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How to store bread for next time

As you are no doubt aware, most breads are made to be eaten fresh.
However, fresh is not always practical, so storage becomes necessary.
Here are some options for storing your bread: homemade or purchased. The major factor is how long the storage time will be.

TIP #1: if you know you will be storing a loaf or rolls whole, bake a bit less to keep more moisture in the bread.

TIP #2: if the bread has been cut, store the leftover cut side facing down to minimise the drying out of the exposed crumb surface.

 

Paper bag (1-2 days)

Paper is a good option for crusty loaves for a day or two. Because the loaf can ‘breathe’ (moisture can exit the bag) it will be slower to go mouldy (compared with plastic), however it will stale as the moisture can escape the loaf through the paper. The acidity of sourdough breads slows the formation of mould.  

 

Plastic bag or replacement wrap (1-4 days [+ frozen])

Love it or loathe it, plastic does a great job of keeping moisture in the bread. But moisture also eventually means mould, so avoid more than a few days in plastic (for breads without artificial preservatives). Plastic is good for breads you desire to be soft (e.g. hot cross buns, soft rolls, brioche). Never put warm bread in plastic as it will sweat and promote mould growth.

 

Eco bread bag (1-4 days [+ frozen])

Reusable bread bags (we have this type available) are a great replacement for single-use plastic. Different options include calico or cotton; some have linings which retain moisture better than no lining. Often these bags allow the bread to breathe a little more than plastic, so mould formation is slower. Many are also freezer-safe. I have not used beeswax wraps, but I expect they would be similar.    

Bread box (1-3 days)

Once common on every kitchen bench, the bread box is designed to keep the moisture in and the bugs out. The enclosed space of the bread box will promote the growth of mould, so avoid for more than a few days. If bread does go mouldy ensure the box is washed to prevent mould spores contaminating the next loaf.  

 

Fridge (1-7 days)

The cold temperatures of refrigeration will slow the growth of mould but quicken the rate of staling. The fridge works reasonably well to keep industrial, additive-filled loaves soft and without mould for several days. Some breads with additives (e.g. cheeses, meats, pizza/vegetable toppings) may require refrigeration for food safety: slowing spoilage due to bacterial growth.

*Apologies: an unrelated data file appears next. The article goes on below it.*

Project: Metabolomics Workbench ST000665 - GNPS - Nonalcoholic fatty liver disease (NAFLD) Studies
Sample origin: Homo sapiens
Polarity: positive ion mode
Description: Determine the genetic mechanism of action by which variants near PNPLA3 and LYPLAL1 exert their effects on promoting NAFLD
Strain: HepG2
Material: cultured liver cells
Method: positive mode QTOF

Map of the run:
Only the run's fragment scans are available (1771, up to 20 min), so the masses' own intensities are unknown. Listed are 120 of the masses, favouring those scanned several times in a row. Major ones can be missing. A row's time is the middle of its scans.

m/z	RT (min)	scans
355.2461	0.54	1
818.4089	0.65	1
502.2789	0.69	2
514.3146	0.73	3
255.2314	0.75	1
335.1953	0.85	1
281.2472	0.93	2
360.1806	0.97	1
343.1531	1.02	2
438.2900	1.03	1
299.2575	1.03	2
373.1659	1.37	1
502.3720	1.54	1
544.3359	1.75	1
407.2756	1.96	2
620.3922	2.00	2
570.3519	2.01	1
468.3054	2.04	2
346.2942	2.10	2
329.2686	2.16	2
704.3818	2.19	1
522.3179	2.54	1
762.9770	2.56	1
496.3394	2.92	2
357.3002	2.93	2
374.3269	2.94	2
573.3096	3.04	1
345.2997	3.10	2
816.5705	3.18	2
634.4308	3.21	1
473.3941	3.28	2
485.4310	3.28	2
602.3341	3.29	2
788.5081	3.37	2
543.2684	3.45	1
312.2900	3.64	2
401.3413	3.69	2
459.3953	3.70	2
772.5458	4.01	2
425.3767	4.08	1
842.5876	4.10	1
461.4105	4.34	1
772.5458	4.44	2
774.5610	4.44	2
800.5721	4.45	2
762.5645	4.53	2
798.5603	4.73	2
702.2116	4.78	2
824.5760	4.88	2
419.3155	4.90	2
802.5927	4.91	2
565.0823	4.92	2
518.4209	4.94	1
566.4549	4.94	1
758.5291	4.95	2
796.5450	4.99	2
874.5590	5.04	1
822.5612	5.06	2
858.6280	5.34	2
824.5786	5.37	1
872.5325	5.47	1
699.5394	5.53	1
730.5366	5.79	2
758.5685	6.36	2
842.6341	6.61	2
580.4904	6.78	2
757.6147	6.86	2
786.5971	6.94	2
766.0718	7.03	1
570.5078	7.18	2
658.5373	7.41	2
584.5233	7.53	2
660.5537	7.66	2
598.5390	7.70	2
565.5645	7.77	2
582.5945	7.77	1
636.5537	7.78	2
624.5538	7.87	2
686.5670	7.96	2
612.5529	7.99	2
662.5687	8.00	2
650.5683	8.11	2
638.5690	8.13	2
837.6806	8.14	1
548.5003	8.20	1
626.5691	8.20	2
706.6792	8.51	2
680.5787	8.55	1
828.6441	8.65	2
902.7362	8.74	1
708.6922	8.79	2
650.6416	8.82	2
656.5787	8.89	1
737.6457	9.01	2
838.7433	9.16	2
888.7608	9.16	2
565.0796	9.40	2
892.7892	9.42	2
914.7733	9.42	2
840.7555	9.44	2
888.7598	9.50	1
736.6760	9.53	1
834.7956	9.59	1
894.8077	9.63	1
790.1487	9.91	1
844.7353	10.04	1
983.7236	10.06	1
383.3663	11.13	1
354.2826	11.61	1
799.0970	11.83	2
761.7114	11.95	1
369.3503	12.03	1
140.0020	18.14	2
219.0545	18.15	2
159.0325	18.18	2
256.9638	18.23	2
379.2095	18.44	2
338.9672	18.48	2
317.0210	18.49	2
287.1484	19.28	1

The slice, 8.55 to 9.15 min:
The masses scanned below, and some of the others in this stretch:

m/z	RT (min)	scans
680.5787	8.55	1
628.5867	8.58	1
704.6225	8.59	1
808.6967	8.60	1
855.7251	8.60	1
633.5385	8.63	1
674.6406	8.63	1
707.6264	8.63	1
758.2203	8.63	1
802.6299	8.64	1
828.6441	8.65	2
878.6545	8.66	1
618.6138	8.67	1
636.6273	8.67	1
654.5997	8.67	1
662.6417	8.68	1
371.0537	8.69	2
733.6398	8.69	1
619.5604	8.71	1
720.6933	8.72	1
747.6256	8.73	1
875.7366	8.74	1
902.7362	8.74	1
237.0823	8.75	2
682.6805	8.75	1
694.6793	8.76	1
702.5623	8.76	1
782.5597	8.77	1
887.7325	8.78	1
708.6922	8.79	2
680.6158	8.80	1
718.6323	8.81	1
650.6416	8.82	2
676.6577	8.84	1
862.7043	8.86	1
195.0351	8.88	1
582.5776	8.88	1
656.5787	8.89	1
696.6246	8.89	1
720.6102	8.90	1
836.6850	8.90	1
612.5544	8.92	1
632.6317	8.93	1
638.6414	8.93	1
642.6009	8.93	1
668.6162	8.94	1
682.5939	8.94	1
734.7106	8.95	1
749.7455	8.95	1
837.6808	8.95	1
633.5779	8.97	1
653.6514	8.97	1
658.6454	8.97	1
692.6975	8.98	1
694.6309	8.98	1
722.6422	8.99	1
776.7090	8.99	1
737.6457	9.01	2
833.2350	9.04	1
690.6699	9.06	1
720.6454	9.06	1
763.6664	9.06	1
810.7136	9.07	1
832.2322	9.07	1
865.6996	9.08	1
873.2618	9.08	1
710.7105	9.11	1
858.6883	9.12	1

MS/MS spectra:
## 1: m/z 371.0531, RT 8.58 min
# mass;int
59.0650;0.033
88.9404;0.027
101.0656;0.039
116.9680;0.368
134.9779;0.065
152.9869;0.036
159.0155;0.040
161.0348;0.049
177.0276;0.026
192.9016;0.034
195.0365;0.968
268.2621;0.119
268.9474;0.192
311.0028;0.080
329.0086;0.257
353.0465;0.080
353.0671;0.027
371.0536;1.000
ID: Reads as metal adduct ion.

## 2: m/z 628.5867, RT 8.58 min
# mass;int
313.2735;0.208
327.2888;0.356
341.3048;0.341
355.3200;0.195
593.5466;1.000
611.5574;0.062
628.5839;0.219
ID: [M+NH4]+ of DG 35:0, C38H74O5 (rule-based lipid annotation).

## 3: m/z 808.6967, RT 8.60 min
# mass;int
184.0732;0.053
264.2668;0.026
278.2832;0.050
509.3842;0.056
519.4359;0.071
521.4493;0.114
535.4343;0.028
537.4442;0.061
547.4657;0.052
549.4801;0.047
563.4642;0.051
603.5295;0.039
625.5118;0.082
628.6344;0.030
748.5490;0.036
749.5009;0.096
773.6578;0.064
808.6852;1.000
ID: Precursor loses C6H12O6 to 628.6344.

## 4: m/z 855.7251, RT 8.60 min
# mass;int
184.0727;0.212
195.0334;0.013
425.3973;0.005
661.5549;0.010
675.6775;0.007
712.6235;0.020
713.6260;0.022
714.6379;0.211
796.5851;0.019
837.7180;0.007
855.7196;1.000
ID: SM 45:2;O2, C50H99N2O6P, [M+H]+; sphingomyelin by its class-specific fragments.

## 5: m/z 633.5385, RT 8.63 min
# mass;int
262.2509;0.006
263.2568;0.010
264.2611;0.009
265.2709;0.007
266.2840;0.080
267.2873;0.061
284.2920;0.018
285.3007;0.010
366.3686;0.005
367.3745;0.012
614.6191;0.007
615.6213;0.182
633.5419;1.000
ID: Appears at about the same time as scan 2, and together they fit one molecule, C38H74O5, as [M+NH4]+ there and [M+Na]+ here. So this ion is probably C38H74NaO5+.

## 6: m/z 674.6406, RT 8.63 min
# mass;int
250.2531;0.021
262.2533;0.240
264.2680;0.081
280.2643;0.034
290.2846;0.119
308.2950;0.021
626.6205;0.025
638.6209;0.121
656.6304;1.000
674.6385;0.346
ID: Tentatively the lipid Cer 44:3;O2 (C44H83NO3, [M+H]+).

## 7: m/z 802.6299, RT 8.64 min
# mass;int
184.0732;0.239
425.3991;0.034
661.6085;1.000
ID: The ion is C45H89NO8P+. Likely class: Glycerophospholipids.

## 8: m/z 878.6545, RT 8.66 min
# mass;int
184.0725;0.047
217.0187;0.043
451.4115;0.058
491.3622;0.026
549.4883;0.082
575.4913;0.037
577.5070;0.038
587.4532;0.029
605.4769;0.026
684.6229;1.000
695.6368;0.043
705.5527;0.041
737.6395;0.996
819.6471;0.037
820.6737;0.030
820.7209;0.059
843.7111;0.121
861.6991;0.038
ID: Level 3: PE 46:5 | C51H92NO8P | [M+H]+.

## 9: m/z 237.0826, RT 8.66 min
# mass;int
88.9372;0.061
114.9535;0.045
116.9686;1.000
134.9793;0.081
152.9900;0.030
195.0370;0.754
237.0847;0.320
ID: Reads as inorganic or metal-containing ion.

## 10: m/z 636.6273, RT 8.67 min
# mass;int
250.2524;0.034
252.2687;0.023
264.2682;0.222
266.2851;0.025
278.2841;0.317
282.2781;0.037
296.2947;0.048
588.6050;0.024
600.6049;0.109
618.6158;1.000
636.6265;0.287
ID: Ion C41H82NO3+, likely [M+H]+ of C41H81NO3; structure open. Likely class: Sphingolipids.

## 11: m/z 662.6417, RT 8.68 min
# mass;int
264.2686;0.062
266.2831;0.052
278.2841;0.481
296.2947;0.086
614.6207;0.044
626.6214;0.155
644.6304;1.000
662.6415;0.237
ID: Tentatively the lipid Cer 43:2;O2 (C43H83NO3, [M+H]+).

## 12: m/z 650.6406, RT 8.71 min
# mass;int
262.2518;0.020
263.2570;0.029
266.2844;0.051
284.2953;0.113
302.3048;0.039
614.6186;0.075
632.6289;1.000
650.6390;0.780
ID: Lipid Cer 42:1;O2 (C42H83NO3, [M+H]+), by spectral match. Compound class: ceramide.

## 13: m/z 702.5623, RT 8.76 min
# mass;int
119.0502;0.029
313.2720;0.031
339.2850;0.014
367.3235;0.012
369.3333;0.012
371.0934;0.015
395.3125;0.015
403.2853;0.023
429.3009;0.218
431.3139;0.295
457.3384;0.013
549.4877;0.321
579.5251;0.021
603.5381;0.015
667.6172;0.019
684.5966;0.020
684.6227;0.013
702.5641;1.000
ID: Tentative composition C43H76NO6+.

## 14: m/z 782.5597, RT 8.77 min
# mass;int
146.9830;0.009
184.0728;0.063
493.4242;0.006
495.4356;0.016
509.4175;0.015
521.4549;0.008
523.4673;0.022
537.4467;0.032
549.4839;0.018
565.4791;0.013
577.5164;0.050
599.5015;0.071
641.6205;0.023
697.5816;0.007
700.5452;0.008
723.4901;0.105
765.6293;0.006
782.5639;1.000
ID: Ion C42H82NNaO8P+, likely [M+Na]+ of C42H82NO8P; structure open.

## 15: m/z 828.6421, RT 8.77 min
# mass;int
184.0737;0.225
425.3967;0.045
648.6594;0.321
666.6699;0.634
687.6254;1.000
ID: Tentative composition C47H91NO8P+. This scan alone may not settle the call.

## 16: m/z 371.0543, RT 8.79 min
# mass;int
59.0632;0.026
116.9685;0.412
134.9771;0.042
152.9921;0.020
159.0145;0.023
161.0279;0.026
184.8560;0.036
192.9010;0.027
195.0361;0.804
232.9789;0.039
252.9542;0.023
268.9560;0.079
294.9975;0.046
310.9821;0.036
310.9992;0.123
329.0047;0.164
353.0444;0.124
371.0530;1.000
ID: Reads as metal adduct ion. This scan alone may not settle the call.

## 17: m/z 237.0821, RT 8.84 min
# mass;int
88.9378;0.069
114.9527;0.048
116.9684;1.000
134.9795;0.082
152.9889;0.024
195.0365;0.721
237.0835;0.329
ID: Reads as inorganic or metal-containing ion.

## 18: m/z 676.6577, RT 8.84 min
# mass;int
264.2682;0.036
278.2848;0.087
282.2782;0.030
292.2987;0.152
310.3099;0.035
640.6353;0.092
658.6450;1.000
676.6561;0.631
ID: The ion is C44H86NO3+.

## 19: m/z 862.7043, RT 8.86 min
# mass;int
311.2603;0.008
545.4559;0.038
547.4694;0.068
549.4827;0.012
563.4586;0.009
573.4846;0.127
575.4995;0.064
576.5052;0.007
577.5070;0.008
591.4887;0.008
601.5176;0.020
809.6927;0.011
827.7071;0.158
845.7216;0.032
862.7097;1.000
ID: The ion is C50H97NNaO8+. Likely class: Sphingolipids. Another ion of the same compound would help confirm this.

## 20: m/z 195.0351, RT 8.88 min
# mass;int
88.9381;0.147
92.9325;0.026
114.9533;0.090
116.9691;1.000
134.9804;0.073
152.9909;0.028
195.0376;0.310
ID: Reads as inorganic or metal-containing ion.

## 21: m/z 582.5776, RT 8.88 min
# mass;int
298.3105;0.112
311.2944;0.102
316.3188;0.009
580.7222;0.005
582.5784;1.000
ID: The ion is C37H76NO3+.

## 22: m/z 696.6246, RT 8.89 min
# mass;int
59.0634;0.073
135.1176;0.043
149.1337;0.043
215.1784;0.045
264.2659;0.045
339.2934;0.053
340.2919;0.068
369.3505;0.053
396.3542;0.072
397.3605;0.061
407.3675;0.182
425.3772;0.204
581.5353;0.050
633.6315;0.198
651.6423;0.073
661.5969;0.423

Freezer (5 days +)

For longer storage, freezing is the best option. Ensure bread going into the freezer is well sealed (e.g. plastic, plastic replacement, reusable bread bag) to prevent ice crystals from forming. Slice before freezing for convenient access to individual slices. Bread from the freezer is never quite the same as fresh but toasting or warming in the oven will restore short-term moisture. Dense breads and enriched (added fat, sugar) breads freeze, thaw and reheat better than crusty, low moisture loaves. Rolls that will be served warm are ideal when lightly baked, frozen, re-heated in oven and served immediately.

 

Dried (a long time +)

A traditional method to keep bread, especially for long-term storage, is dried. It is more common with thinner crispbread style breads, but does work for loaves as well: slice thinly and bake at a low temperature in the oven until dry and hard. Store in an airtight container. A desiccant (found in medicine tablet bottles) are also effective added to the container to absorb any extra moisture.   

  

Refreshment (re-heating)

Staling is starches cooling down (as soon as the bread leaves the oven) and slowly crystallising. This is what makes stale bread firm.

Re-heating bread temporarily changes starches back into a ‘fresh’ form. So, bread, buns, and rolls can be re-heated in an 1800C oven for 5-15mins (depending on the size, density, and frozen or thawed condition of the bread). Enjoy immediately or very soon after.   

When heating the bread, wrap in foil to keep the crust softer or leave uncovered for a crusty loaf, or start with foil and remove for final few minutes. This method can be used to heat from frozen or thawed.

You may have seen a ‘viral’ video of recent years with a stale loaf being saturated with running water from a tap, then heated in the oven – it does work! I tried it.   

 

Enjoy your fresh or stored bread!